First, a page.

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Jim Gillilan's Custom 1322 Carbine

Jim Gillilan's Custom 1322 Carbine w/Custom Stock

Here's one I'm especially proud of and is modded all over, doing 12fpe at 15 pumps.
Stock is Teak from Thailand and super light weight 1322 Carbine!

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Likely more than you need...

April 30 2017 at 9:05 AM
gubb33ps  (Login gubb33ps)
Crosman Forum Member
from IP address 162.192.93.122


Response to Is this crazy or will it work??

They do make industrial/commercail leak detection stuff...and basically NONE of us has that laying around.

If you got little kids, may have some bubble making stuff (those little plastic bottles with the plastic ring to blow though from the Dollar store?).

If not, we pretty much all have water and some form of soap.

YEah...water freaks airgunners out. Not sure why, it's not as if a pressurized system is going to suck stuff in, and we manage the "art of drying" every time we take a shower.

I count 8 places you'd need to cheack for "static" leaking (leaking while it's just sitting there)but only 7 of them are easy to get to.

Basically everwhere there is a sealed opening or sealed joint to the outside world.

1. Leak from the muzzle (if the bolt is closed) is the valve stem seal not sealing.
2. Leak from the open end of the fill nipple is the little o-ring inside the fill nipple not sealing.
3. Can leak from the threads of the nipple into the end cap.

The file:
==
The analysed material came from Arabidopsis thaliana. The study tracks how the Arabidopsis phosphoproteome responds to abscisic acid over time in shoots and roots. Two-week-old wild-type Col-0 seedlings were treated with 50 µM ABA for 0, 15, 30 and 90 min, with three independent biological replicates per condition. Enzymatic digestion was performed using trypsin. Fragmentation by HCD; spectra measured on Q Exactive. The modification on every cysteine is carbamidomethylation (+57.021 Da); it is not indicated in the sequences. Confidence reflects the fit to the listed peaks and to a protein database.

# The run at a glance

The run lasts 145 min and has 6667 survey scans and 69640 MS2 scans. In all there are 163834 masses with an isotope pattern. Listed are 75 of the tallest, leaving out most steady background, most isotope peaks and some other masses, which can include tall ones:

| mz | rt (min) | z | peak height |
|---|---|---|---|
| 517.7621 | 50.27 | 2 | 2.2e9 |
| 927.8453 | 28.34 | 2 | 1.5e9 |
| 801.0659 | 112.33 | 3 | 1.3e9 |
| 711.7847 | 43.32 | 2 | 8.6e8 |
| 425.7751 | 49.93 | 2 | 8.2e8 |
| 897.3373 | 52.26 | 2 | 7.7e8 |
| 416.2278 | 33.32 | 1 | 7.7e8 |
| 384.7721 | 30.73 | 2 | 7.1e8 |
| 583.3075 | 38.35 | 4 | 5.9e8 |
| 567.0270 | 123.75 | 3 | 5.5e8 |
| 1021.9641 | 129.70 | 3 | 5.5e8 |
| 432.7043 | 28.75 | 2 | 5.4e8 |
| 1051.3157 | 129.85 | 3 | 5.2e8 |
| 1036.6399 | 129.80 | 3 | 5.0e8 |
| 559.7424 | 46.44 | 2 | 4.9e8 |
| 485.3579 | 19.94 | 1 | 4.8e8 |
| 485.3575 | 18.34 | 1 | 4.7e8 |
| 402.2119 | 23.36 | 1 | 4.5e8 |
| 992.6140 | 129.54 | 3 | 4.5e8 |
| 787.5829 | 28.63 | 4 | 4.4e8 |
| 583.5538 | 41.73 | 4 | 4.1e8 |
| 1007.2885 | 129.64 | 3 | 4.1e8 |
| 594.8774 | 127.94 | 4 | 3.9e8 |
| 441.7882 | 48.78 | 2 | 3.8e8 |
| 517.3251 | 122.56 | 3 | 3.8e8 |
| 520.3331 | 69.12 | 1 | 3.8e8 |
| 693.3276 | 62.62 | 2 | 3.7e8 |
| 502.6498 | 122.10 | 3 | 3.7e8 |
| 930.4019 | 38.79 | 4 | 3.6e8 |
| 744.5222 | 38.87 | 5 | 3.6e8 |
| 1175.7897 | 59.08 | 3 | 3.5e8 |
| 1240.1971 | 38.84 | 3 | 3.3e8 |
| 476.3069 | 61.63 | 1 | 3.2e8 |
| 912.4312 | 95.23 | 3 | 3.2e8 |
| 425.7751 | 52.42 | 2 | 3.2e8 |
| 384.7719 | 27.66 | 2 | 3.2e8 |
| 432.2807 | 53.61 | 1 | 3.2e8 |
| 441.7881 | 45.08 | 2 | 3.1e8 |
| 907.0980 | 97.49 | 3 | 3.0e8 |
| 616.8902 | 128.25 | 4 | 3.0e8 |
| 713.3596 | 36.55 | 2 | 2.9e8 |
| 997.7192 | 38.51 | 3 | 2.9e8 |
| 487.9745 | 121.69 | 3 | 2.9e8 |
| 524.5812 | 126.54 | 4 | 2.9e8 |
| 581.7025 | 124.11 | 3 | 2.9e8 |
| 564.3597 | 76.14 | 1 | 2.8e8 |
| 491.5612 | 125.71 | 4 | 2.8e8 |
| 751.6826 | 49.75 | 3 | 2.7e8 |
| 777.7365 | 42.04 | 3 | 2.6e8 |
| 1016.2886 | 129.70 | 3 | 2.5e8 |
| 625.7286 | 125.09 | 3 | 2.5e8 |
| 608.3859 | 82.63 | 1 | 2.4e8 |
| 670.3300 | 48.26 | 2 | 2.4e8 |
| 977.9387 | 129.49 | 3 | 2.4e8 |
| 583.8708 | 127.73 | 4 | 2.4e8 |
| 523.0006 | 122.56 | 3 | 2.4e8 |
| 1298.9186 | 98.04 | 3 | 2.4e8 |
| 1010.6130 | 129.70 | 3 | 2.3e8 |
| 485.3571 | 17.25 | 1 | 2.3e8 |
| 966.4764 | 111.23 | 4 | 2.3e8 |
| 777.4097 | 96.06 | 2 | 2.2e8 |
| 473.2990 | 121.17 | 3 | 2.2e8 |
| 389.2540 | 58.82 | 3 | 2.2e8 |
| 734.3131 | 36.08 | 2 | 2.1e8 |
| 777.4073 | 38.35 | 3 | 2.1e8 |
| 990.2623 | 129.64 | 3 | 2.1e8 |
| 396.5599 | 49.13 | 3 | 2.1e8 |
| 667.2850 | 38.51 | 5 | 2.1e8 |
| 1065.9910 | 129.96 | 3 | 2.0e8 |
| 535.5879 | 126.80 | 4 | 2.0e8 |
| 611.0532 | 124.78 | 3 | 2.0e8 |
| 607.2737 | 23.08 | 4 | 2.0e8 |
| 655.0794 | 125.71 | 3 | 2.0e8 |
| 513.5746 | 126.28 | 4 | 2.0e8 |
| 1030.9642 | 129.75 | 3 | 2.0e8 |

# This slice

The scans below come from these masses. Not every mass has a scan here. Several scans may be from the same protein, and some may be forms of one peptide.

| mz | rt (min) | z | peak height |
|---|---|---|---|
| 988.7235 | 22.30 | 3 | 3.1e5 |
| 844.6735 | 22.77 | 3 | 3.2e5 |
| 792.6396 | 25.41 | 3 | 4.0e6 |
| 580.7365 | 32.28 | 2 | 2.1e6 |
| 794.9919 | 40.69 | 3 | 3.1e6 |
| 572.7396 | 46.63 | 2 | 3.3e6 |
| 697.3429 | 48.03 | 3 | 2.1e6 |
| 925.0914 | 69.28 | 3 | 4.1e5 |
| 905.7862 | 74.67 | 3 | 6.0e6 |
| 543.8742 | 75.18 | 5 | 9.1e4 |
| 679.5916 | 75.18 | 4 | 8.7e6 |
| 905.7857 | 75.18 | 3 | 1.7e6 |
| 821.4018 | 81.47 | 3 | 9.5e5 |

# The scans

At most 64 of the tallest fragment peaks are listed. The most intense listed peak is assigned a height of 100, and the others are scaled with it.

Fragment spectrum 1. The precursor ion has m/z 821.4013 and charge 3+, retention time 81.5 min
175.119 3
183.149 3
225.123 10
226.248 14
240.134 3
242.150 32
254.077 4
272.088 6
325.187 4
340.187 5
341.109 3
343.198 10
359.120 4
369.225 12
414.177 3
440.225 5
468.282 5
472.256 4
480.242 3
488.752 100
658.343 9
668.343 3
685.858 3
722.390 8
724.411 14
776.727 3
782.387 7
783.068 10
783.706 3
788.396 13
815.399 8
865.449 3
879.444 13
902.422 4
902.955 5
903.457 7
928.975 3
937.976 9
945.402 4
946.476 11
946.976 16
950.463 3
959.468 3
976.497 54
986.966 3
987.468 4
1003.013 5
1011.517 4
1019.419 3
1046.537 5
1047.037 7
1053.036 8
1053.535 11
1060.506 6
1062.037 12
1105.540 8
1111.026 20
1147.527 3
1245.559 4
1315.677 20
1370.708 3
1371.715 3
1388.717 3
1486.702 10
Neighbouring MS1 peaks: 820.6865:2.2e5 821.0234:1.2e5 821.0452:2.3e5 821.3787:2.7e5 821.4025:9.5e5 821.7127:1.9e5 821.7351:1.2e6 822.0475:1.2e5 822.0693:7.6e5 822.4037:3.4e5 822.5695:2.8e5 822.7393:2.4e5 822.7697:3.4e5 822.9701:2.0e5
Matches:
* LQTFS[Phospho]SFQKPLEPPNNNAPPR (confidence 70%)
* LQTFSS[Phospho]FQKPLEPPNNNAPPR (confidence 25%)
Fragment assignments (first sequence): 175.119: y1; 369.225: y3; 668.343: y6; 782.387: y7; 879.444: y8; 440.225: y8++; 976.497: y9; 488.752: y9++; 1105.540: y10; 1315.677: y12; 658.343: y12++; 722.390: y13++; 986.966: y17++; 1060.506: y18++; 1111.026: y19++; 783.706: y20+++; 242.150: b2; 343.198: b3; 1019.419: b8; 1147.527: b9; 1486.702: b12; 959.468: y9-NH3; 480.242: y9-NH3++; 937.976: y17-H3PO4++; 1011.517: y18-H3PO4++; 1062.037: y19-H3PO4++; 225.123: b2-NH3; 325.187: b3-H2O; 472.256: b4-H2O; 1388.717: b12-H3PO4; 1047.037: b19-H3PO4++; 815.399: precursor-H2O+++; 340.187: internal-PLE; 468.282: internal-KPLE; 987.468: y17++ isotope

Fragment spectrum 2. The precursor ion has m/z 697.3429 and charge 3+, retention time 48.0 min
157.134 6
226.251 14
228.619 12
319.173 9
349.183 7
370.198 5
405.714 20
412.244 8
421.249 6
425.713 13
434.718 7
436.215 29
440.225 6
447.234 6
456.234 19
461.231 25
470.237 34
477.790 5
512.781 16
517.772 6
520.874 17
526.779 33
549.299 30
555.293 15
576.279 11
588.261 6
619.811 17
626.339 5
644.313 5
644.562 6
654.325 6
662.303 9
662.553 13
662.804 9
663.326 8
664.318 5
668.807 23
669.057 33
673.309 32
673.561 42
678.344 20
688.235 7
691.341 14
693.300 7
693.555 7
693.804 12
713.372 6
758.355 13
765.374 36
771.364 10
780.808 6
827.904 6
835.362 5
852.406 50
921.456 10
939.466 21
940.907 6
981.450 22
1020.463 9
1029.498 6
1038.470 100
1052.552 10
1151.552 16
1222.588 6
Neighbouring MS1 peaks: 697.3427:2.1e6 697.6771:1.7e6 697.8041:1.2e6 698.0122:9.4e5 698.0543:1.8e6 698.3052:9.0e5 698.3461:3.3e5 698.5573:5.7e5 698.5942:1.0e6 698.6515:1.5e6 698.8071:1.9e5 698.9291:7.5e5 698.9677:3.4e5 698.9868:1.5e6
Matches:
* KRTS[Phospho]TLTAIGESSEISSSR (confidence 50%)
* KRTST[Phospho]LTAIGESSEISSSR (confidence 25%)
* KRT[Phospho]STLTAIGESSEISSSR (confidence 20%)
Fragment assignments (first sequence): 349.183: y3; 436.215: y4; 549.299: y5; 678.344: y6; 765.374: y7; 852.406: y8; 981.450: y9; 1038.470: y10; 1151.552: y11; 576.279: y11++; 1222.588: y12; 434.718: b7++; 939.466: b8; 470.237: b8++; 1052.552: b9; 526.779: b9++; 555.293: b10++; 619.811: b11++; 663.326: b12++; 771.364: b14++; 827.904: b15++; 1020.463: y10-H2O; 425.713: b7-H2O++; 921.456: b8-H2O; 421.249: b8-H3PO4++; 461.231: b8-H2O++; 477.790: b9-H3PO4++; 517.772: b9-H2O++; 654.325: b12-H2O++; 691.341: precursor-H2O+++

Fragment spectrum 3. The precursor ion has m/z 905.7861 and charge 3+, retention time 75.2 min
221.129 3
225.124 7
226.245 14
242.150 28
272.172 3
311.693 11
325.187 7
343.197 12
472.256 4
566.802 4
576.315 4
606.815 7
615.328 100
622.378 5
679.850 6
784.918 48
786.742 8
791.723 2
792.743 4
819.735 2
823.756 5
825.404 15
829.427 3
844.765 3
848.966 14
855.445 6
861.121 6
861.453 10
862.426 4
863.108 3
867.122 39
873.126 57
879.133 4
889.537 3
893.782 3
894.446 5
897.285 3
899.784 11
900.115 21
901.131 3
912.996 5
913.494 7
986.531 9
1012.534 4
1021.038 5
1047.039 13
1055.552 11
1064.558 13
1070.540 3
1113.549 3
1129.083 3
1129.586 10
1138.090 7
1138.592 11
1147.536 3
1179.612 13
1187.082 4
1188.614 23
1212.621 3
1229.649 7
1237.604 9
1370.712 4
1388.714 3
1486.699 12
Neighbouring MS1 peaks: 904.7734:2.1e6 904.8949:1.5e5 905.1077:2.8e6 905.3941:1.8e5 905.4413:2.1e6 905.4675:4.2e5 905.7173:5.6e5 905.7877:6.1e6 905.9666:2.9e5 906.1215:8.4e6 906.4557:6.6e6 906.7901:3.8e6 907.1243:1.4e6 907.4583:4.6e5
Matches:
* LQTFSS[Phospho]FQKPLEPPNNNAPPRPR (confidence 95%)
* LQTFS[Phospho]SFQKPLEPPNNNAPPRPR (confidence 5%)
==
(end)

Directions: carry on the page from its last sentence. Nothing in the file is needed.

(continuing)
4. Can leak at the joint of the end cap and the air tube.
(the next 3 are right next to eachother, so will need to really look closely to tell which is leaking)

5. Can leak from the back of the gauge itself (there is a little hole on the back face of the gauge...if it bubbles out of that, you need a new gauge).
6. Can leak from the threaded shank of the gauge were is screws into the gauge block inside the tube.
7. Can leak from the opening in the tube that the gauge's shank passes through to get to the gauge block. That gauge block has an o-ring on each side of that hole that often go bad.

8 (The harder one). Could leak out the back end (striker end) if the o-rings that seal the valve to the tube or the o-ring that seal the two halves of the valve go bad. To check that, are going to have to take the rifle apart becasue we need to check around the rear of the valve/air tube.

USUALLY, will find that if the o-rings on the valve body leak, will find a little bubbling at the two valve retetion screws in the side of the air tube, the front trigger housing screw...but those may not show a slow leak (air taking the easiest passage out, which is along the sides of the valve to the back).

So, out the stock...barrel band off...reciever and barrel off...pluck out the transfer port parts so you don't lose them...rear end cap, striker and striker spring out...now you can look down into the rear of the tube and see the back of valve. It's still retained by all the fixation screws, so you can gas it up for a leak check aound the rear end of the valve.


THE TRAP:

Stopping at the first leak you find?

What we (myself included) often do is detect a leak, fix it, and then get POed that the thing still leaks.

Well..there is no rule saying that there has to be just one leak, but we (myself included) stop checking once we find the first one (especially it is one of the simple ones to fix).

We might even have been right and there was only one leak...but we created a new leak while fixing the first one.


    
This message has been edited by gubb33ps from IP address 162.192.93.122 on Apr 30, 2017 9:08 AM


 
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